Also having more tackles per game than our 4 current options, he’s been instrumental in Hertha boasting the 3rd best defensive record in Germany so far this campaign, conceding less than the likes of Dortmund and 13 fewer than Bayer Leverkusen, who a centre back very popular amongst Liverpool fans, Jonathan Tah, features regularly for (not to say Tah’s a poor player or at fault of course, as in fact I agree that he is another player we ought to consider). 

Another factor that works in Brooks’ favour is the fact that he speaks English. Communication between a back line is vital, so not having to learn the language could contribute to more instant success. Of course, though, this is no guarantee.

Written by @MickeyO_BrienLFC

Liverpool post Arsenal fixtures – the next seven games

The Liverpool team of 2017 has – everyone must admit this – been a health risk to watch for every real Liverpool fan ever since New Year’s Eve. A team that looked so good before and during Christmas has been in shambles since the turn of the year.

We as fans don’t exactly know what to expect no more. We beat a top Premier League team one week, then suddenly lose to the likes of Swansea, Hull, and Leicester.

We have just beaten Arsenal this last Saturday and I’m only happy we will play at Anfield when we meet Burnley (who of course defeated us at Turf Moor early on this season).
I’m also happy to know players like Henderson, Lallana and Milner have all expressed their concerns about the shape of things since the Christmas period. It has really been one big embarrassment both for Liverpooll fans and players, hasn’t it?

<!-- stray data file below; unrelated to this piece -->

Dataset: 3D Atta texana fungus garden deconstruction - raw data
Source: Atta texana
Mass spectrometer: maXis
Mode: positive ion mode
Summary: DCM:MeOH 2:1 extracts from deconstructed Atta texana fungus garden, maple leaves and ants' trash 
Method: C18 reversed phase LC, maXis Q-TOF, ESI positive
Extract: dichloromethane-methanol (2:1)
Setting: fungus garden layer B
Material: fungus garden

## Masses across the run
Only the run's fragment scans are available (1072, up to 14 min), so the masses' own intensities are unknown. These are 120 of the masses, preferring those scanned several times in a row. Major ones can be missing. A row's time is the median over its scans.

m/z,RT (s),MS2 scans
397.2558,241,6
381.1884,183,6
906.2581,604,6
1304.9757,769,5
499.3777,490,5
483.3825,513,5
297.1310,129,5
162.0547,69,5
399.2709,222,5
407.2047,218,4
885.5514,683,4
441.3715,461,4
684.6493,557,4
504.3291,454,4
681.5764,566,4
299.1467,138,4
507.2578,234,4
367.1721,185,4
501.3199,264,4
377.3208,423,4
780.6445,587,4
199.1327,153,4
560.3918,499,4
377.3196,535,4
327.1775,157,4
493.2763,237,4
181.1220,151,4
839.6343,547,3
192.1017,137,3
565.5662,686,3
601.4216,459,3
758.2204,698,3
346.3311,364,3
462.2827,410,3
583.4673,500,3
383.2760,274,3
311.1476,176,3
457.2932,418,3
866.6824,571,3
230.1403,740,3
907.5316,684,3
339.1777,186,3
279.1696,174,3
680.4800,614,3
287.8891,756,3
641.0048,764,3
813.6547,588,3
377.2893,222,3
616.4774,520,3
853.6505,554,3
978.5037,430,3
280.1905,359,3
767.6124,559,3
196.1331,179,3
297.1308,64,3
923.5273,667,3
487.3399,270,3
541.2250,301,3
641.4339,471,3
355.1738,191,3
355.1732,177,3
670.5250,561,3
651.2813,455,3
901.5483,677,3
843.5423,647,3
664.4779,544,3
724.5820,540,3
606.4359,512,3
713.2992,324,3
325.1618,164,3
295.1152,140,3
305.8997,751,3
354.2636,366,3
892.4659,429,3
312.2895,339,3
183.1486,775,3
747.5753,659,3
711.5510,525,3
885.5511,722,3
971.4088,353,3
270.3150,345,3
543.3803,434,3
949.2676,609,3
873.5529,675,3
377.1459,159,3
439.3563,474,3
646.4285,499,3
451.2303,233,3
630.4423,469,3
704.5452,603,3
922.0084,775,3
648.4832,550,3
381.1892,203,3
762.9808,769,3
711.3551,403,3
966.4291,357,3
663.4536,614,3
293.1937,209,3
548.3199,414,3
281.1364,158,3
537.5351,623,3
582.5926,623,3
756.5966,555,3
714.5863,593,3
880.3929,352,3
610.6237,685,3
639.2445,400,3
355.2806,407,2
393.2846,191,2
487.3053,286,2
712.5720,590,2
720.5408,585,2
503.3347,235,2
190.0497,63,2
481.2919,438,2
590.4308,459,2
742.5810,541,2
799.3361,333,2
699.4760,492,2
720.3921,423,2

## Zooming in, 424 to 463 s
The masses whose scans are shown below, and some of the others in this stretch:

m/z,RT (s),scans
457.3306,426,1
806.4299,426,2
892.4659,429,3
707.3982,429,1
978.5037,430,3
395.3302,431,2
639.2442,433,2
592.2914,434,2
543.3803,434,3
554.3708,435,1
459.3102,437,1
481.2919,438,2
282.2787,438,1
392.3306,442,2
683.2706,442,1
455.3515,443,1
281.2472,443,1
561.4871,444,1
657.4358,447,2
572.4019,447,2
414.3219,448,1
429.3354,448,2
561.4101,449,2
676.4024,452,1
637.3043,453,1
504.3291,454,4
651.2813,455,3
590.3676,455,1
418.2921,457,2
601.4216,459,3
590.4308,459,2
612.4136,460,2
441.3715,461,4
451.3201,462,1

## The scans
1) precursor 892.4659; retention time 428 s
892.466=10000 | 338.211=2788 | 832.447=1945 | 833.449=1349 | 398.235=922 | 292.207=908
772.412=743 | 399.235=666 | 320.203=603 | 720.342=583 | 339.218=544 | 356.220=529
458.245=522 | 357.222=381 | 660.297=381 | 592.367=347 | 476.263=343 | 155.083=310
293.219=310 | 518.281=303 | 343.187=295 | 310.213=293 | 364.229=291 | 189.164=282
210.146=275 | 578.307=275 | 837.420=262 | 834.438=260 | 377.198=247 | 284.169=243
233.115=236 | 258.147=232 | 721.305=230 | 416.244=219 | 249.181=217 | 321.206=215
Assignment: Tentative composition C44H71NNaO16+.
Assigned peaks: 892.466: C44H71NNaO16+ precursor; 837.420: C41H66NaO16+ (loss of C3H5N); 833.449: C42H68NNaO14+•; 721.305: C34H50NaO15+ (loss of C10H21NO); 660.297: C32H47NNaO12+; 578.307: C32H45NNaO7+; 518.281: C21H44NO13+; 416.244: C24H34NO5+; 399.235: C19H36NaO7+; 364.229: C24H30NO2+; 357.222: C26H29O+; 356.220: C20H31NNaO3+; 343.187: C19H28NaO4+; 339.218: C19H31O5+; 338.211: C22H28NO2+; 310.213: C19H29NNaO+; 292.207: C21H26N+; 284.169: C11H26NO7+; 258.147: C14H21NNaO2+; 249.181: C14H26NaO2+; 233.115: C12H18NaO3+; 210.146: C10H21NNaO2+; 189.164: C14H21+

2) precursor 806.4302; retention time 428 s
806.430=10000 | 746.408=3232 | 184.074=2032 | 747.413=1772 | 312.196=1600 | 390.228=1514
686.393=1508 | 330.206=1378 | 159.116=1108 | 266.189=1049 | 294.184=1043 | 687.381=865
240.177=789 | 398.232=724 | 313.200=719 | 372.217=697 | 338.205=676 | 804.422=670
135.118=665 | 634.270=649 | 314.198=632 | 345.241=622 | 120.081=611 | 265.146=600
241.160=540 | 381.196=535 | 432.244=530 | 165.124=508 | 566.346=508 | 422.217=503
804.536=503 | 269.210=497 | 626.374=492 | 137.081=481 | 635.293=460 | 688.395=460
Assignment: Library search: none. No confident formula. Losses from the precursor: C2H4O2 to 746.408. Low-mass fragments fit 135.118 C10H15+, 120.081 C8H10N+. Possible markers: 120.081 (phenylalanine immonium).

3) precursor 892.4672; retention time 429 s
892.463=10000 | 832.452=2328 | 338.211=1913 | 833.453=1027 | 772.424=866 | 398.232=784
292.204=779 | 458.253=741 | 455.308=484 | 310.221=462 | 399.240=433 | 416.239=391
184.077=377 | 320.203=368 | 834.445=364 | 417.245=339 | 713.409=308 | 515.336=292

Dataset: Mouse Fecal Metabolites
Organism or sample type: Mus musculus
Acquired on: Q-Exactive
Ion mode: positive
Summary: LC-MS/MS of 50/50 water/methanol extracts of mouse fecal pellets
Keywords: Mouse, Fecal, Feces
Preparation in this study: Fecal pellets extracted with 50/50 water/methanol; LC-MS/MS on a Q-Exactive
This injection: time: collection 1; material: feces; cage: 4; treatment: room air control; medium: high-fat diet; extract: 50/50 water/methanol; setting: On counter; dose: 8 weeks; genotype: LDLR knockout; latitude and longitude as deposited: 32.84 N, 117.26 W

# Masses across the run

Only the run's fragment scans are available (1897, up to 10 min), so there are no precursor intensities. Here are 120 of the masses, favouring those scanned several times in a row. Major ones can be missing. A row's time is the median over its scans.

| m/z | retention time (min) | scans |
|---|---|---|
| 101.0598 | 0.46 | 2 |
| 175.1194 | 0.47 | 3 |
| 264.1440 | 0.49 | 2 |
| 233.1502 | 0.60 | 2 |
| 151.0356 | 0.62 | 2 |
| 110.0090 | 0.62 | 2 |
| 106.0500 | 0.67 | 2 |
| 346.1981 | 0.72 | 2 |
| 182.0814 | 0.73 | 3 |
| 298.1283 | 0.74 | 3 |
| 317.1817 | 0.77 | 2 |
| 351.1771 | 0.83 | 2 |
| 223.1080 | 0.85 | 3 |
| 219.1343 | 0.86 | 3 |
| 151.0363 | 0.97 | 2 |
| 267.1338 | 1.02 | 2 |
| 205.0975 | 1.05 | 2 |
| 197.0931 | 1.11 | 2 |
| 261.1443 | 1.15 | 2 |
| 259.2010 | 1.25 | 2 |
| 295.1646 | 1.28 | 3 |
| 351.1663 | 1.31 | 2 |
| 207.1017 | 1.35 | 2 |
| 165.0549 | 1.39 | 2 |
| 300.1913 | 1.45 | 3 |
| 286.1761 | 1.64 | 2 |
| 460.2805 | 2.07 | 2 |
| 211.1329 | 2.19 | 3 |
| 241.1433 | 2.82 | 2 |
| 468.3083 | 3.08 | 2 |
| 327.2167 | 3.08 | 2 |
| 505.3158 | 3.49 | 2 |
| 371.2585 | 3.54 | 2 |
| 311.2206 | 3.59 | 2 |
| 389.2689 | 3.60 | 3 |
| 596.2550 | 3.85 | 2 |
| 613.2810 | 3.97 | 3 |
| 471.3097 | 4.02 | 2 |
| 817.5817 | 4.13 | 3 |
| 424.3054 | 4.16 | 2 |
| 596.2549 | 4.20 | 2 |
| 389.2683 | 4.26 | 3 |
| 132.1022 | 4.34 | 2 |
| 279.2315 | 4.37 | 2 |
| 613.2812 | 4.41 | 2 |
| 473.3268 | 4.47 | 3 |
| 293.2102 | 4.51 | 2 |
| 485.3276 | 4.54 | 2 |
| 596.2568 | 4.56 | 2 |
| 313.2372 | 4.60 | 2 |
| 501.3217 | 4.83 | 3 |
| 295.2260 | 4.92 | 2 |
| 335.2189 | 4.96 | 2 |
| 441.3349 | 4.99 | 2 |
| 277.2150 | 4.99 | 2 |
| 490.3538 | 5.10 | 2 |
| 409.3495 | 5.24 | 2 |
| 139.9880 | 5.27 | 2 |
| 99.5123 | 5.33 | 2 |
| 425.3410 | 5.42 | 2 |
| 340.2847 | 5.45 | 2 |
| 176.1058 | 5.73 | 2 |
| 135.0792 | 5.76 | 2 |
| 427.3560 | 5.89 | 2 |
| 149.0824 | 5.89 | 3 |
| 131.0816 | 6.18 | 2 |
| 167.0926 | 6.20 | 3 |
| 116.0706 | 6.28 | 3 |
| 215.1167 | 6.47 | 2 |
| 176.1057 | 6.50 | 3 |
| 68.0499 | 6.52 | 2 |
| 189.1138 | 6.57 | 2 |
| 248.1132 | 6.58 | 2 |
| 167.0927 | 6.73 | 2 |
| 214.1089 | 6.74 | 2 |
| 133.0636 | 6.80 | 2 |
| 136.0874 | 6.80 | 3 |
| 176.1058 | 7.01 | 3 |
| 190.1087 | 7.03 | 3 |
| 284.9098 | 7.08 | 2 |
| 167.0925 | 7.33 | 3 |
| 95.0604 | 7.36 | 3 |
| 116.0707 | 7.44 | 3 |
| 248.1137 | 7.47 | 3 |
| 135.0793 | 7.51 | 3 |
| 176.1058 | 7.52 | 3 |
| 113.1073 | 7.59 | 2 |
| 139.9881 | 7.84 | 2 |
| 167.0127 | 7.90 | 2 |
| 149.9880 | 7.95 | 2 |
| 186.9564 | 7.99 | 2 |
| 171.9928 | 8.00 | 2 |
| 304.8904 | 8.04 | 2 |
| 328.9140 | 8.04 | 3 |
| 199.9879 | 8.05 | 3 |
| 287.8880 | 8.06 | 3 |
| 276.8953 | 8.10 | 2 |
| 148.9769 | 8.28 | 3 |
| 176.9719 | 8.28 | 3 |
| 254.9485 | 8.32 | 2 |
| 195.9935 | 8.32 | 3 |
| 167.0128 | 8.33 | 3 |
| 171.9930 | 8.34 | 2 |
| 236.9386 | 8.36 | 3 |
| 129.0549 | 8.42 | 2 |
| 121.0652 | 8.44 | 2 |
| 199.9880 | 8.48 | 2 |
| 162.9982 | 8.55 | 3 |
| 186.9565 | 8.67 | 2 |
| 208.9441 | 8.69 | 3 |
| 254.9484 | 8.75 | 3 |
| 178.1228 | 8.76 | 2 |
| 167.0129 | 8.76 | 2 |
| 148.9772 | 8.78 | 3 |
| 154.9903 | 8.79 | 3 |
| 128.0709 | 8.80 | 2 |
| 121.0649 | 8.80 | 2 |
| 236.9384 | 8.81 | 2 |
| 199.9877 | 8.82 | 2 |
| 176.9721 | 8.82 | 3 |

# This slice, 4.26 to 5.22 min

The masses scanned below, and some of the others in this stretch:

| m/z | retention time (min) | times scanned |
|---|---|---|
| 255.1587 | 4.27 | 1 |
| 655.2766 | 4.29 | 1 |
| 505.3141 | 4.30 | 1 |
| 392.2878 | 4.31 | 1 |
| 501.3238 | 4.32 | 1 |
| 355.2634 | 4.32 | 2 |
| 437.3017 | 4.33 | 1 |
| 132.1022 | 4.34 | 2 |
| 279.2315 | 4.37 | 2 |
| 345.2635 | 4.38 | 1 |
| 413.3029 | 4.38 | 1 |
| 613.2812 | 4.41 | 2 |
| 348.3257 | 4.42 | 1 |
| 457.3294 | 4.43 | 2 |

Okay, let’s have a look at the fixtures list. What have we got? What can we expect?
We have these seven games to play next:
12 March: Liverpool vs Burnley

19 March: Manchester City vs Liverpool

1 April: Liverpool vs Everton

5 April: Liverpool vs Bournemouth

8 April: Stoke vs Liverpool

16 April: West Bromwich vs Liverpool

23 April: Liverpool vs Crystal Palace

What to expect?

Ha! The Arsenal Fan TV guy Robbie dubbed the Liverpool vs Arsenal “the bipolar derby” in the build-up for the game done together with Redmen TV.
So very true. Bipolar!

That’s what we as Liverpool fans have become accustomed to endure since New Year’s eve. As I said, if we were to meet Burnley away now, I’d be psychologically ready for another lowly team demolishing us at home. As the game is to be played at Anfield I assume confidence we will win, but I do not know we will.
After Burnley, Man City at the Ethiad. More confident of a victory there. Much more, as this squad of bipolar Liverpool players seem to always turn up against strong sides like this. I guess one should call Everton “strong” as well, ad expect us to beat the Merseyside rivals of ours at Anfield Saturday the 1st of April.

Four days later we’ve got Bournemouth at Anfield. Bournemouth managed to get a draw at Old Trafford on Saturday. That’s well done. Eddie Howe’s Bournemouth simply mustn’t be underestimated. We cannot take them lightly. Not at all. Not ever!

Stoke is a team that is always difficult to meet at Britannia Stadium. They are not in the best form, but can beat anyone at home. We must keep our heads up when we meet them. No doubt about that, is there?
West Brom away? Who knows what to expect? At the moment all I can hope for is a good spell of results coming up now making the Liverpool squad confident enough to – well, to all of a sudden lose sight of one another in Birmingham! Whoever knows? I don’t.

Jordan Henderson had better arrange secret team meetings before both the Stoke and West Brom games take place.
23 April: Crystal Palace at Anfield.

We know we must make Anfield become a fortress, and make sure not to drop points in front of Scouse fans again this season, at least not in ways that make a world of Liverpool fans embarrassed.
Good luck to the spectators, to the players, to the training staff, to the manager. – And my simple advice is: Keep yer heads up and prove yourselves on the pitch! Always!

Written by @MagneLeoKarlsen